What was the biggest challenge when you first started practicing? Learning to relax and focus on my breath. At the time, I was only versed in cardio-based regimens so it was a new challenge to take it slow and be composed with my movements.
Why do you keep coming back? Whenever I'm in constant motion, I'm in my true element, so training in all forms of art is my life.
What would make you skip practice? I skip classes all the time, no problem. I was taught that I have a whole lifetime to improve my practice & to let it come naturally. It's not just about the practice we design on the mat but how we translate into our everyday lives. So I'm always practicing!
Do you teach? Yes. I feel I have an intuitive way of identifying with people, and can generate innovation through connection with their emotions. Teaching is the broadest sense of my character as it helps me channel and share my opinions & convictions in a way that serves others. I like my classes to be like a creative & inspirational conversation, which sets up a gateway for the student to explore mindful movements to unlock internal potential. I make it a point to present a sense of aesthetics, by integrating a variety of medias as inspiration.
Other than yoga, what keeps you busy? I'm a designer by day and work with companies like Disney & NBC Universal. Aside from my day job, I'm just a movement artist, so I'm always training, climbing, dancing, & exploring. And if I'm not moving, you’ll find me studying new visual arts elements & philosophies to link into my ever-expanding interpretation of life!
What advice would you give to someone stepping onto the mat for the first time? Sand bag - all day! By that I mean take it easy on yourself, and save your strength to last you through ’til the end of class. Also don't judge your first class as everything yoga has to offer - explore other classes and find teachers that you can vibe with.
Tell us about a time your yoga practice came into play off the mat? The moment I realized that my mind doesn't control me.
What challenges or issues have you experienced being a guy who teaches/practices yoga? Media has publicized a generalized image of how I should act or look as a guy - it’s sometimes a challenge to let that go and know that I don’t have to adhere to that image. At the end of the day, no matter what I do, I’m still the same guy. I still have my internal issues and still make many mistakes. I‘m not always "Zen" & never will be. It’s all good.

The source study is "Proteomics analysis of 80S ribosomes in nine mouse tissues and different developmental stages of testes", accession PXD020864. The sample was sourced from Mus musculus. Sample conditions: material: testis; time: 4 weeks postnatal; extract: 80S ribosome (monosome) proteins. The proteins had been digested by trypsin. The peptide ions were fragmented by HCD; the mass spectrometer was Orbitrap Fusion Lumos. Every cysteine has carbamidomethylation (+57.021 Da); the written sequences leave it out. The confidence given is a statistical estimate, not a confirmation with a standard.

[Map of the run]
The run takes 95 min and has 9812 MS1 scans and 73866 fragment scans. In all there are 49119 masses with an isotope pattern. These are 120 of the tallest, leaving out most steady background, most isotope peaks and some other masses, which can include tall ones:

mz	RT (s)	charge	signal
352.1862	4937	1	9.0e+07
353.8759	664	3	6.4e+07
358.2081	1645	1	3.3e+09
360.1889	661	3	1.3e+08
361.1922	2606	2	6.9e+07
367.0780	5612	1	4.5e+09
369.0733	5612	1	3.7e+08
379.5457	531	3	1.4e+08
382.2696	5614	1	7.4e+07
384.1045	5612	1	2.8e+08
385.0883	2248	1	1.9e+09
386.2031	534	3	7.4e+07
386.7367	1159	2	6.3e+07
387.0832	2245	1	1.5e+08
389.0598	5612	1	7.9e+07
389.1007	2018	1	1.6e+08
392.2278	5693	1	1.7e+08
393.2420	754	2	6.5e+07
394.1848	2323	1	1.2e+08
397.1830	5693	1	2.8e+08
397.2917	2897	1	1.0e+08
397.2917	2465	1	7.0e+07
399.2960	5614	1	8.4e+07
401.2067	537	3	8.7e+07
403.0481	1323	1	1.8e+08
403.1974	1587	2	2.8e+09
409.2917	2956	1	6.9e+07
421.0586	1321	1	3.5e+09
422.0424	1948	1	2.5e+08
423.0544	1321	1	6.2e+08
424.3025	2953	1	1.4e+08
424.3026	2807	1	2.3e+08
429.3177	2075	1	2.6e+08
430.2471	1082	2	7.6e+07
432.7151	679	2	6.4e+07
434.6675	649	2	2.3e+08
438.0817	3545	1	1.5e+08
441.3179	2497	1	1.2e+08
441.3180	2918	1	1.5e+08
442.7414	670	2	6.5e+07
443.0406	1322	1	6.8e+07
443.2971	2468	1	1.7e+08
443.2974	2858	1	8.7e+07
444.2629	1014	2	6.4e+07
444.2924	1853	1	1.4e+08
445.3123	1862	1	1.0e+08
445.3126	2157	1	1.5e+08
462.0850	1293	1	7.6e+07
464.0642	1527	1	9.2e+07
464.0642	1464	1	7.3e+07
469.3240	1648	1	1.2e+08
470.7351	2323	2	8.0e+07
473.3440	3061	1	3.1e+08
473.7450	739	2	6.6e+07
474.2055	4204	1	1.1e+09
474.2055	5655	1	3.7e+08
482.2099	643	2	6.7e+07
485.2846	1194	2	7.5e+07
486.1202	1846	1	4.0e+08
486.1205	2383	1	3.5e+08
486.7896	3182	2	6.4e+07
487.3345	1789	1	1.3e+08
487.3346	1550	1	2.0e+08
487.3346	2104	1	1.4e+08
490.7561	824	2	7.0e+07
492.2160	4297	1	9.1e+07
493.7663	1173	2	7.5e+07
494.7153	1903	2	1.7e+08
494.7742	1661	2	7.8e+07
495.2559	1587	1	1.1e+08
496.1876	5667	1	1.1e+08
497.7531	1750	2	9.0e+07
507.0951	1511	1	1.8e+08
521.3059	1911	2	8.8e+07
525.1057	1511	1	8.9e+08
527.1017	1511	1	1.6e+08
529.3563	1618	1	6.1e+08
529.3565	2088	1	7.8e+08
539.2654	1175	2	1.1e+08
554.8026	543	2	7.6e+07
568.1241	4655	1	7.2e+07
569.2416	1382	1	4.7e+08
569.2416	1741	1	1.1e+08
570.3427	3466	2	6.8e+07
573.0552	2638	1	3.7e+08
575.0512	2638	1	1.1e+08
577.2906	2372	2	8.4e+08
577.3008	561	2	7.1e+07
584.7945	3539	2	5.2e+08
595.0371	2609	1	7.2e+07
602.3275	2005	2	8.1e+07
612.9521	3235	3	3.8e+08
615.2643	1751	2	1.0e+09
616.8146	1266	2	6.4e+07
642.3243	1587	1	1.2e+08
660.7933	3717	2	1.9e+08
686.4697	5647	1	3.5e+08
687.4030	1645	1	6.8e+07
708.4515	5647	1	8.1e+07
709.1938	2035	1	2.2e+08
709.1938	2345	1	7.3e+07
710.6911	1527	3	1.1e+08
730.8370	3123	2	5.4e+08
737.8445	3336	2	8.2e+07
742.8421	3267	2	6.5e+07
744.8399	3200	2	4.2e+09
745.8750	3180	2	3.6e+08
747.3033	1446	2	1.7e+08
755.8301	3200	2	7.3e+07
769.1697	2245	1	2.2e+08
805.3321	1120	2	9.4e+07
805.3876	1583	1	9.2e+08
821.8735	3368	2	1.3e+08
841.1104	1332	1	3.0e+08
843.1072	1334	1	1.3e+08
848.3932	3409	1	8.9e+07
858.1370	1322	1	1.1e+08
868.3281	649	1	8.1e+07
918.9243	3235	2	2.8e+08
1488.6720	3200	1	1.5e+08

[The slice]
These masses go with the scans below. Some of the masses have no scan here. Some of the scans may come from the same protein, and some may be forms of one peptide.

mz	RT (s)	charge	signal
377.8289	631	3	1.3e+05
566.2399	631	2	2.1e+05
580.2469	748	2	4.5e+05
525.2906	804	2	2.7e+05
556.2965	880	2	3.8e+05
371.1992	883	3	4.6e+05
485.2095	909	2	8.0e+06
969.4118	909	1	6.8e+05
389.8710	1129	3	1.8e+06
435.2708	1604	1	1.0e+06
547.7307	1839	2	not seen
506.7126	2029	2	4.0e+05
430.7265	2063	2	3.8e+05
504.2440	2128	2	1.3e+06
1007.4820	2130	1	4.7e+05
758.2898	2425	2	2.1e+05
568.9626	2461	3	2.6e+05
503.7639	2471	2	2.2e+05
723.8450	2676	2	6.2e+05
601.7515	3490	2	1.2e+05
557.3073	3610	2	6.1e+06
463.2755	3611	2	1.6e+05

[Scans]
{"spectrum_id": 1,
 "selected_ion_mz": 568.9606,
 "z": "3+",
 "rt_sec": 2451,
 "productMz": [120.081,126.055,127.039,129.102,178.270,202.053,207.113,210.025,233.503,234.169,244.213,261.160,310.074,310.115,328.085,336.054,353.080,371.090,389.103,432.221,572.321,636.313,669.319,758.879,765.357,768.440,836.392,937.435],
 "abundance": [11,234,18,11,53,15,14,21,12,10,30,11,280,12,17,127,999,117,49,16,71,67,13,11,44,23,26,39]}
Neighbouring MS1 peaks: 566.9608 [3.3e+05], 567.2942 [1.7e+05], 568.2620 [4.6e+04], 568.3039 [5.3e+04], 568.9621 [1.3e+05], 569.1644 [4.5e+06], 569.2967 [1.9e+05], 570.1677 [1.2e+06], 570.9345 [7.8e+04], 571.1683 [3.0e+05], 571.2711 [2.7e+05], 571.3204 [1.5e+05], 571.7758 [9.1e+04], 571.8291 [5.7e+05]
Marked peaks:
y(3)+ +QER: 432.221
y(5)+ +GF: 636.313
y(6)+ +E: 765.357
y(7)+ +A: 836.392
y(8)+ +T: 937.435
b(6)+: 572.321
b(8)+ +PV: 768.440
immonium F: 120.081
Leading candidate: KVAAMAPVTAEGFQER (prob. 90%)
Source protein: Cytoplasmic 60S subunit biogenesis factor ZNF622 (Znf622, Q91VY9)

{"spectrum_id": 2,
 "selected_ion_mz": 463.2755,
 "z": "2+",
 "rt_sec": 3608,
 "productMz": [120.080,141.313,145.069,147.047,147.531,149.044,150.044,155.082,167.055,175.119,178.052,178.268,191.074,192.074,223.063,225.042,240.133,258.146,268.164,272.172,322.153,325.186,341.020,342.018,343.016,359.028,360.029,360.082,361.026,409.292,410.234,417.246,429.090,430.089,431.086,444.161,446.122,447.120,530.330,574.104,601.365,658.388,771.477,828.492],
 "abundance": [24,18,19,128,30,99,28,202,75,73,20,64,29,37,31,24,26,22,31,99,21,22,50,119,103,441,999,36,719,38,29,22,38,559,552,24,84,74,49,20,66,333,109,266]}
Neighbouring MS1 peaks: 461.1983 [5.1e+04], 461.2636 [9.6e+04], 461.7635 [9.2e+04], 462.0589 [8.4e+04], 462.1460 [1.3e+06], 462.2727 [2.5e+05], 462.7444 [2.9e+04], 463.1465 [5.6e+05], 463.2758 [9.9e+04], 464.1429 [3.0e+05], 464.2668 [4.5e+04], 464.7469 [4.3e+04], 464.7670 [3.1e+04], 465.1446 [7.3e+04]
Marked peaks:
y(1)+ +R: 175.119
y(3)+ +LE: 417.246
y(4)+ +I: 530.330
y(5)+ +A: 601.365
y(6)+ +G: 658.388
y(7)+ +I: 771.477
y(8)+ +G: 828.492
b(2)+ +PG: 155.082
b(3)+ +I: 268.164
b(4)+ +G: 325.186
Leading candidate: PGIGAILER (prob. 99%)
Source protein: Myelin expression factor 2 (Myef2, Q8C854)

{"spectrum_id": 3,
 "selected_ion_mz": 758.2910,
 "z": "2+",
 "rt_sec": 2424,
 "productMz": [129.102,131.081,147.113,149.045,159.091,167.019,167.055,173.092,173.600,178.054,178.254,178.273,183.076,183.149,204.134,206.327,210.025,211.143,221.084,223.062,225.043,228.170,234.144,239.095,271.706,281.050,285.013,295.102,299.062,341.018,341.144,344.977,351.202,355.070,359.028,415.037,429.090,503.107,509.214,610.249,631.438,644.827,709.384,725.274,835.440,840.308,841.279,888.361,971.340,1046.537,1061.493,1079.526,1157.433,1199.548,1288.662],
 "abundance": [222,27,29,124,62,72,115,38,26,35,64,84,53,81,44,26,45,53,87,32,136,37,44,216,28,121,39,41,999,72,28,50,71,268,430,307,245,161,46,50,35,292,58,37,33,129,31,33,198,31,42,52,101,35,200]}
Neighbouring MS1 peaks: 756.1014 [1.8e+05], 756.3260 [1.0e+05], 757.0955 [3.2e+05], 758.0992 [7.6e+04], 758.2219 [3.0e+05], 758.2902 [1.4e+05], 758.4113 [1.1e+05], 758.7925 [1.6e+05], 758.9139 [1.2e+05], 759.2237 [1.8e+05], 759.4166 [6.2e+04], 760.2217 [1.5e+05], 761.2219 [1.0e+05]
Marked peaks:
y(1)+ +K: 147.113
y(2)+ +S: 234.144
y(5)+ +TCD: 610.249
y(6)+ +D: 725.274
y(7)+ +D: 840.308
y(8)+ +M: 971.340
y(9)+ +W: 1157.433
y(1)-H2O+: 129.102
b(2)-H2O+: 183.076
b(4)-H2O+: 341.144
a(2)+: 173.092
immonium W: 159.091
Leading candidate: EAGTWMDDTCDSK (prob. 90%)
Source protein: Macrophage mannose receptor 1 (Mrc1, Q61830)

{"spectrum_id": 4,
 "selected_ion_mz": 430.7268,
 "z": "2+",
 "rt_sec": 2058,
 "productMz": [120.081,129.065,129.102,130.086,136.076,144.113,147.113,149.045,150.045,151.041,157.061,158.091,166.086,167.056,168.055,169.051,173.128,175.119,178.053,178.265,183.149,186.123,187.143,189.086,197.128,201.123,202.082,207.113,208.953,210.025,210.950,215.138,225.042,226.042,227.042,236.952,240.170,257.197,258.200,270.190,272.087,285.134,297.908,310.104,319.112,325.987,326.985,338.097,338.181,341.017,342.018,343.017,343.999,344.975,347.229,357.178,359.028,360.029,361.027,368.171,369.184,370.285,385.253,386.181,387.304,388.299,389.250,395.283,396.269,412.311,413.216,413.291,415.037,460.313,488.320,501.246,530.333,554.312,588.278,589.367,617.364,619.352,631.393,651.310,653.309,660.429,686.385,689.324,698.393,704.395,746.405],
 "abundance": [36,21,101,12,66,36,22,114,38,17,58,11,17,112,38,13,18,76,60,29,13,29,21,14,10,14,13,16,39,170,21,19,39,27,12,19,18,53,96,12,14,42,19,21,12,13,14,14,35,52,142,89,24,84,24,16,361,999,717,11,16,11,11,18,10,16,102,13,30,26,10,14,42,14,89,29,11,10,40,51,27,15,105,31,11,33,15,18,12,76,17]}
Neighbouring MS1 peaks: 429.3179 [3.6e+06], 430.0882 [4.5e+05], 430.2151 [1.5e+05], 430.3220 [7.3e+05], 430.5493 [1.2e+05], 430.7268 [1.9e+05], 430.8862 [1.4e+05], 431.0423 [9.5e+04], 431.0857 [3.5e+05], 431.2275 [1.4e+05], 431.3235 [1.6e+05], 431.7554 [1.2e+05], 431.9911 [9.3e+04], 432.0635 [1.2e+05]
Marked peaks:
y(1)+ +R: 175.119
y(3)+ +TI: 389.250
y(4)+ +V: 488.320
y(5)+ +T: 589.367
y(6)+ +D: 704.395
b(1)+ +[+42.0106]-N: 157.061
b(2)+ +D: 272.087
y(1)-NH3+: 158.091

What does the BOYS OF YOGA project mean to you? An inspirational platform to be understood throughout the universe. It's awesome to have an international crew of artists to mentor me and show me the ways to express gratitude one class at time.
If you could spend some time hanging out with some of the other BOYS, who would it be, and why?
Michael - since taking his workshop in LA, I became extremely inspired by his demonstration of positive vibes and technical asana knowledge. With our first meeting he was truly genuine in providing insight and being a positive influence in my journey as a new teacher. He is a great mentor who I can relate to on so many levels and feel I can learn a great deal from.
Yancy - He's legit on all levels of the word! I attend his classes, which are challenging but progressive for my practice. I have the upmost respect for his disciplined yet laid back approach to the interpretations. Culturally our worlds cross over with him being an OG skater from NYC & myself being an OG b-boy from LA.
Ude - I can see a lot of similarities in our backgrounds with the b-boyin’, so I know we are on the same frequency & journey. I look forward to vibing out with him & wrecking the floor together eventually!
What’s your favourite pose? I love playing with a modified version of Grasshopper pose and Crow Pose. It's an abstract pose I discovered through my years of B-boyn' but improved through Yoga.
What pose do you fucking hate? Why? Wheel. I have a tight lower back from years of dancing & designing at a desk. It's always a struggle so I often sandbag this pose - let it go!
Yoga is… The art of mindful movement. Through movement you tap into the frequency of mindfulness & through mindfulness you’re able to paint canvases with your movement.
Your quote or mantra:
"So tonight y’gotta leave that 9 to 5 upon the shelf
And just enjoy yourself.
Groove, let the madness in the music get to you.
Life ain't so bad at all
If you live it off the wall. " - Michael Jackson
Interviewed: April 6th, 2016
Photos by @michaeljameswong and property of BOYS OF YOGA LLC